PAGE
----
Volunteer Voice: The effect of mowing and hand removal on the regrowth rate of Himalayan blackberry (Rubus armeniacus) by Jane Chow

Himalayan blackberry (Rubus armeniacus) | Credit: Matthew Syvenky

Were you ever pricked by the thorns of Himalayan blackberries? I have and multiple times! Himalayan blackberry (Rubus armeniacus) is an introduced and invasive species in the Pacific Northwest. It’s a biennial plant that flowers around May and fruits midsummer during the second year of the growing cycle.

Why should we care about invasive species?

There are many ecological, social, and economic reasons, such as invasive species are the second biggest threat to species and ecosystems at risk in British Columbia, loss of traditional food and medicinal plants for many First Nation groups, and damage to properties and infrastructures. Given these risks, for my Master’s thesis, I decided to focus on the removal of Himalayan blackberry. In my thesis, I chose to compare and contrast the two most common removal treatments used for controlling Himalayan blackberry; mowing and hand removal.  

Before hand removal
After hand removal

Mowing is a cost-effective method for large areas; however, this treatment leaves 5 to 30 cm of the stems and root crowns on the site. Hand removal is a labour-intensive method that requires removing the stem, root crowns, and plant fragments from the site with manual tools (e.g., shovels and loppers). I examined the effectiveness of mowing and hand removal, with accompanying control treatments, by measuring the mean number of stem and mean stem length during a growing season. Treatments were applied in February-March. Each treatment had a 5x5m experimental plot with 2 replicates (i.e., 2 mowing plots, 2 hand removal plots, 2 control plots). Each experimental plot had 7 1x1m sampling units. Bi-weekly sampling occurred after treatments from April to August. During each survey event, I counted the stems and measured the stem length from ground surface to the tip or edge of the sampling frame. I used Analysis of Variance (ANOVA) to examine statistical differences in two response variables (number of stems, stem length) among my treatment and control plots.

After mowing

Overall, there were no statistical differences between hand and mowing treatments throughout all the survey events for either response variable, but there was a statistical difference between control and mowing, and control and hand removal. Thus, both removal treatments do reduce blackberry biomass within a single growing season. This was a single-year study, which showed that mowing, which is the cost-effective treatment, may be useful in the short term.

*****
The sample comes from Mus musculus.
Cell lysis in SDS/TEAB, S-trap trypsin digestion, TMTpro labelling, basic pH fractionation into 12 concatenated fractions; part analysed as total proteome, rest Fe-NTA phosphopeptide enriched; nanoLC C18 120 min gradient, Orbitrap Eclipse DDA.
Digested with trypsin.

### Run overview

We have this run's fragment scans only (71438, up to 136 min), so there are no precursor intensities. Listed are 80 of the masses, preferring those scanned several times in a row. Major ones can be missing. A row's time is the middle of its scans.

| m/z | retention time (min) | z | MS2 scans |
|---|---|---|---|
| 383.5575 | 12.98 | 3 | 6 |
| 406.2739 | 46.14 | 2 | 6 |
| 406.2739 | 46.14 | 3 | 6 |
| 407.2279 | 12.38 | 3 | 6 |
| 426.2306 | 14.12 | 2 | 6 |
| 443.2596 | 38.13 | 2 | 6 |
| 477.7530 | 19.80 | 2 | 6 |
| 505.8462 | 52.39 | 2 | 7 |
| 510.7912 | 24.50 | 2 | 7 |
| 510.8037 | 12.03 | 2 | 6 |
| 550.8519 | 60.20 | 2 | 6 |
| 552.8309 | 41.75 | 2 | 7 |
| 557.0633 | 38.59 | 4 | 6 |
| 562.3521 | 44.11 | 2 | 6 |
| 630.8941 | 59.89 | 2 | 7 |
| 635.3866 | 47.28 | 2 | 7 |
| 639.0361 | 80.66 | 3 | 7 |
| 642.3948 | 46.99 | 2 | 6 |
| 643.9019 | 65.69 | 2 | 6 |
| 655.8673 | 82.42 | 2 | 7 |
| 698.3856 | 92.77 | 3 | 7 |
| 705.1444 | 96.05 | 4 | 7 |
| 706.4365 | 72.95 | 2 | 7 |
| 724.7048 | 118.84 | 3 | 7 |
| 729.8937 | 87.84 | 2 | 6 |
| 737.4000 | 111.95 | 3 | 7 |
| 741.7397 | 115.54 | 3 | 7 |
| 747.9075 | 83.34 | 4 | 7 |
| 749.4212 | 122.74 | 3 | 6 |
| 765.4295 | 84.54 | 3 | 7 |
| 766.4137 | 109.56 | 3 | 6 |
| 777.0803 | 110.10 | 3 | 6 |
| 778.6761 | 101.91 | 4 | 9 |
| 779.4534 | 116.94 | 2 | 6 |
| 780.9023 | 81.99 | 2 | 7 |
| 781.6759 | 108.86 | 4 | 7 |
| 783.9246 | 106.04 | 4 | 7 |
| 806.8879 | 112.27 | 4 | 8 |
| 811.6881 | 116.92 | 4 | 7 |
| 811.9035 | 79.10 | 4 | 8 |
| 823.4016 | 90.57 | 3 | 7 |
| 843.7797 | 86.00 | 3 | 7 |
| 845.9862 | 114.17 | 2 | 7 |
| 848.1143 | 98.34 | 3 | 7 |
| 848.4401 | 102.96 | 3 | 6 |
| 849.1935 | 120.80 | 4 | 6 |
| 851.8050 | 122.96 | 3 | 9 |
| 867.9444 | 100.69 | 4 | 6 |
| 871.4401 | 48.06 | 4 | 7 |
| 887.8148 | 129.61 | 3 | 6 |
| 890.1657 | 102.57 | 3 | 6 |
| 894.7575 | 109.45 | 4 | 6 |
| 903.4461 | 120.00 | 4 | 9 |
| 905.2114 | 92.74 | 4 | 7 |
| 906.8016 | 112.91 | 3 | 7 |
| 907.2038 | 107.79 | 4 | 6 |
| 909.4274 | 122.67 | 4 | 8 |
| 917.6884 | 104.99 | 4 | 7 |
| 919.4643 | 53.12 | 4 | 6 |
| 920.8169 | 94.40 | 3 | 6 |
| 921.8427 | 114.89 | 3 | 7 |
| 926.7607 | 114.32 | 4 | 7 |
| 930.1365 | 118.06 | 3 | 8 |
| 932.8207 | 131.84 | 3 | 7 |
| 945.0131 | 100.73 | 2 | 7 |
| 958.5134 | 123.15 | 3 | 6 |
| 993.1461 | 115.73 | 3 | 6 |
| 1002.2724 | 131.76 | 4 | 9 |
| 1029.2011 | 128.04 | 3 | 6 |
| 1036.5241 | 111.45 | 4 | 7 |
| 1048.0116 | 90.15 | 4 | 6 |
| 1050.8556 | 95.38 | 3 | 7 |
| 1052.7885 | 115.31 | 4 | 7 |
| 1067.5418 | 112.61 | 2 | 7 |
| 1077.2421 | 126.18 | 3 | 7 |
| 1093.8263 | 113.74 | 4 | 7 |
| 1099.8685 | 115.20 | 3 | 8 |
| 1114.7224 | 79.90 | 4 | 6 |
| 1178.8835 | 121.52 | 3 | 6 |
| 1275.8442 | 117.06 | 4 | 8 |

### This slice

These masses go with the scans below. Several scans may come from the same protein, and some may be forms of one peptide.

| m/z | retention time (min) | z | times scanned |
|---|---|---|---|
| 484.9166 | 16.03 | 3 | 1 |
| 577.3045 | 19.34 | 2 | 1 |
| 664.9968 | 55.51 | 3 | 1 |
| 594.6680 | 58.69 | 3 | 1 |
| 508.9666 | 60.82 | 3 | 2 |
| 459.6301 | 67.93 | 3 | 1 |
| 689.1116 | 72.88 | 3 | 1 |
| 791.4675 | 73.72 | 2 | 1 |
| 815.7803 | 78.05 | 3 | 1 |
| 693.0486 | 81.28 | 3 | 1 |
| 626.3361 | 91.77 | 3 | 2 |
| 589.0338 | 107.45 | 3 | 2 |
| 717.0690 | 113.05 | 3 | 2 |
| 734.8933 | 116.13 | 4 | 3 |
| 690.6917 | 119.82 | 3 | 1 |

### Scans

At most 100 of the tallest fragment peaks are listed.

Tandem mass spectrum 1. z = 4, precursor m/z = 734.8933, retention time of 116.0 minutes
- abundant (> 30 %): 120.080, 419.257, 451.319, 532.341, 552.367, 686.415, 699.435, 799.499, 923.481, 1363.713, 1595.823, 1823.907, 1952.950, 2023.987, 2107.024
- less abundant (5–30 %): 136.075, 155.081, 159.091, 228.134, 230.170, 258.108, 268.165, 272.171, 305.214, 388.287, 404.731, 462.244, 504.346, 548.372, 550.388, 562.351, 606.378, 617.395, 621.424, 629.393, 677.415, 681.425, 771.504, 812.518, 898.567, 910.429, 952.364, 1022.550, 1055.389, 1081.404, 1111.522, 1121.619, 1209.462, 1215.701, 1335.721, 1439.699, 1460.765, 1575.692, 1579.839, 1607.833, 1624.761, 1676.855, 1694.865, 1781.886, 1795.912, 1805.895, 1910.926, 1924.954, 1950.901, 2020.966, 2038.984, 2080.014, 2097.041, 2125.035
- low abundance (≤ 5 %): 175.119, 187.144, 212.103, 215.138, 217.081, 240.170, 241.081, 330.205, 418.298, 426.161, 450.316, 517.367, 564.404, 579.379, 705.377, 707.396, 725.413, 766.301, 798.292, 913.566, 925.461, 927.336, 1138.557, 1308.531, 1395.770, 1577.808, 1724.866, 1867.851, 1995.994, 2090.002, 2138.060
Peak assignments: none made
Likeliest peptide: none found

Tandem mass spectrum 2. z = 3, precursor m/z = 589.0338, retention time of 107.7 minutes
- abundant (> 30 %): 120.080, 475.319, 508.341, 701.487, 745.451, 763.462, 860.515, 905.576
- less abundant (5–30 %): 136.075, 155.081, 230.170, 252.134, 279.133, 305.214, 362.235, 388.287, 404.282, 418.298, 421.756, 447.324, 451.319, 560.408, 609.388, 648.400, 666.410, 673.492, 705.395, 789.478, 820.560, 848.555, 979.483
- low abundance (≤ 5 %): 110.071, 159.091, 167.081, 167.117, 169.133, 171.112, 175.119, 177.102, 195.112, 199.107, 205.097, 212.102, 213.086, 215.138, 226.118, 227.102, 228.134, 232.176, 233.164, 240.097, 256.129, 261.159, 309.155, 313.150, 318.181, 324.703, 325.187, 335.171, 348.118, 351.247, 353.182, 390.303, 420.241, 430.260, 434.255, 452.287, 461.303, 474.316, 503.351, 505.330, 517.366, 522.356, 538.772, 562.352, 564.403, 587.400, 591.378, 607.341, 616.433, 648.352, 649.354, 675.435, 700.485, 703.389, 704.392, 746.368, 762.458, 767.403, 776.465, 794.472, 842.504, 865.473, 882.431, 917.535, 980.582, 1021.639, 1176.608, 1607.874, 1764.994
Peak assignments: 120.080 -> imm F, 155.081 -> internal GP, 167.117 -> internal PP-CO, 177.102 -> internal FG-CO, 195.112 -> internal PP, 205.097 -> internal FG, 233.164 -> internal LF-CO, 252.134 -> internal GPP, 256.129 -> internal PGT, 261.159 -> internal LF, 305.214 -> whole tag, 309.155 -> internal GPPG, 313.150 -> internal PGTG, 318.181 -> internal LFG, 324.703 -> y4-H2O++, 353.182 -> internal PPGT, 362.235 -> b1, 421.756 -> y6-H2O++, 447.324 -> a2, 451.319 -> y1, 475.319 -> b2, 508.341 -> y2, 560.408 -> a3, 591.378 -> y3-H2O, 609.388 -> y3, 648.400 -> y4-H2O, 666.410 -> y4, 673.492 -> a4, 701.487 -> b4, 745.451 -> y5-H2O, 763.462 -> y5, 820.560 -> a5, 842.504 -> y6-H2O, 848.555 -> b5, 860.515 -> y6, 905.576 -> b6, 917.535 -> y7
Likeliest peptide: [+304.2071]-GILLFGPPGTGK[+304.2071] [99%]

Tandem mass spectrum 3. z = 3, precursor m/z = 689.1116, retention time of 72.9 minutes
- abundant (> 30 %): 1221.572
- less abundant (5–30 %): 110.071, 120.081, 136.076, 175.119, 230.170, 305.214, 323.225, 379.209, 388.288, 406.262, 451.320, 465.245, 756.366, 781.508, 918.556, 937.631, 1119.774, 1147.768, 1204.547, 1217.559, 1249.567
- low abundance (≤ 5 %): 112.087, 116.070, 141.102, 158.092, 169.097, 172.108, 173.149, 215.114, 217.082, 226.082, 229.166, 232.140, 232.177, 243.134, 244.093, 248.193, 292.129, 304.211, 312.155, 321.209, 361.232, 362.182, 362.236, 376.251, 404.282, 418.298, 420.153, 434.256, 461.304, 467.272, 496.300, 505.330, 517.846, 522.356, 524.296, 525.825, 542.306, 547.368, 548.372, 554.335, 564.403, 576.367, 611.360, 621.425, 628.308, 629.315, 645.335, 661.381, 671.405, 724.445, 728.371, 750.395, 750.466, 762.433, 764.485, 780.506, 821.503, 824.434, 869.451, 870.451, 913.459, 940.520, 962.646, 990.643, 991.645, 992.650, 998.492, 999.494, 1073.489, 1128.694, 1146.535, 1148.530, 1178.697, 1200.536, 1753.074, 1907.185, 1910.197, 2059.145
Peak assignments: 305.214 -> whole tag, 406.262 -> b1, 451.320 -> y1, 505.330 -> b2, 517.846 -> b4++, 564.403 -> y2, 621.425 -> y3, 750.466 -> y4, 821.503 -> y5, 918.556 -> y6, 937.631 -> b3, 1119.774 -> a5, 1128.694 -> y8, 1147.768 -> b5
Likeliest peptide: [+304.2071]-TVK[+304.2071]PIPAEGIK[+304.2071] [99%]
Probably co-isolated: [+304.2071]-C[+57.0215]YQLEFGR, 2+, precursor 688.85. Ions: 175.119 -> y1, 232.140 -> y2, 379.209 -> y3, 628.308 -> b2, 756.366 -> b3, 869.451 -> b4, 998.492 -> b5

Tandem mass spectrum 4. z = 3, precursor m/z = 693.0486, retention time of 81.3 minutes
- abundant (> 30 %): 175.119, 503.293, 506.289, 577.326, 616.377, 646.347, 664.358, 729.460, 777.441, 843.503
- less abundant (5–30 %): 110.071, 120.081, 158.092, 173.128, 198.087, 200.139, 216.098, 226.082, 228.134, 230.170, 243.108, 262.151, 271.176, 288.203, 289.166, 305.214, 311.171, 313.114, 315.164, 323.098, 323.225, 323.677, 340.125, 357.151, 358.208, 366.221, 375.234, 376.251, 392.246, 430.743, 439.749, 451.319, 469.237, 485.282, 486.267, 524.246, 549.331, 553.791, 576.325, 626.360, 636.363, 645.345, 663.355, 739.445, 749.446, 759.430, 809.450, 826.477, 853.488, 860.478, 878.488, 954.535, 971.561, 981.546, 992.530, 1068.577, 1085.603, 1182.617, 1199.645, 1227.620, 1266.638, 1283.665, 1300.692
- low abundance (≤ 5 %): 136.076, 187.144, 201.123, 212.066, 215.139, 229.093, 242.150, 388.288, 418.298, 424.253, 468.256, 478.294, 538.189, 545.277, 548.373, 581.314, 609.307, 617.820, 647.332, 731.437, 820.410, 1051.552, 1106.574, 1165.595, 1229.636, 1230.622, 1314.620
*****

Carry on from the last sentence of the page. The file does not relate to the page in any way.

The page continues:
• Mowing: stems, roots, and seedbank still occupy the soil space; estimated cost up to $4,000/ha 
  • Hand: stems and roots are removed, but seedbank remains in soil; estimated cost up to $420,000/ha 

For long term management, however, there is a potential that mowed sites may need to be visited more frequently, thus incurring more costs over time than a focused hand-pulling campaign. Integrated treatments are recommended to be used to effectively reduce Himalayan blackberry cover because one removal treatment showed to be insufficient to eliminate Himalayan blackberry. For example, mowing + selective hand removal + planting, followed by annual monitoring with selective hand removal. 

Invasive species management plans should be based on ecological principles and concepts, such as growing seasons, seedbank, and site conditions. What has your personal experience been with Himalayan blackberry? Under what scenarios might hand removal be the preferred options? In what areas or under what conditions would a Himalayan blackberry management plan not be recommended? 

About the Author

Hey everyone! I am an environmental scientist at Vancouver consulting firm. I love the great outdoors and giving back to my community. Why I chose the environmental field? This field of work is constantly changing which allows me to always be learning and challenging myself every day. 

After my Master’s thesis, I decided to volunteer with ISCBC. As an ISCBC volunteer, I am constantly learning and building my knowledge about invasive species. My most memorable experience with the organization was during a virtual presentation where I learned a poem about plant ID: 

Sedges have edges,  

Rushes are round,  

Grasses have joints all the way to the ground. 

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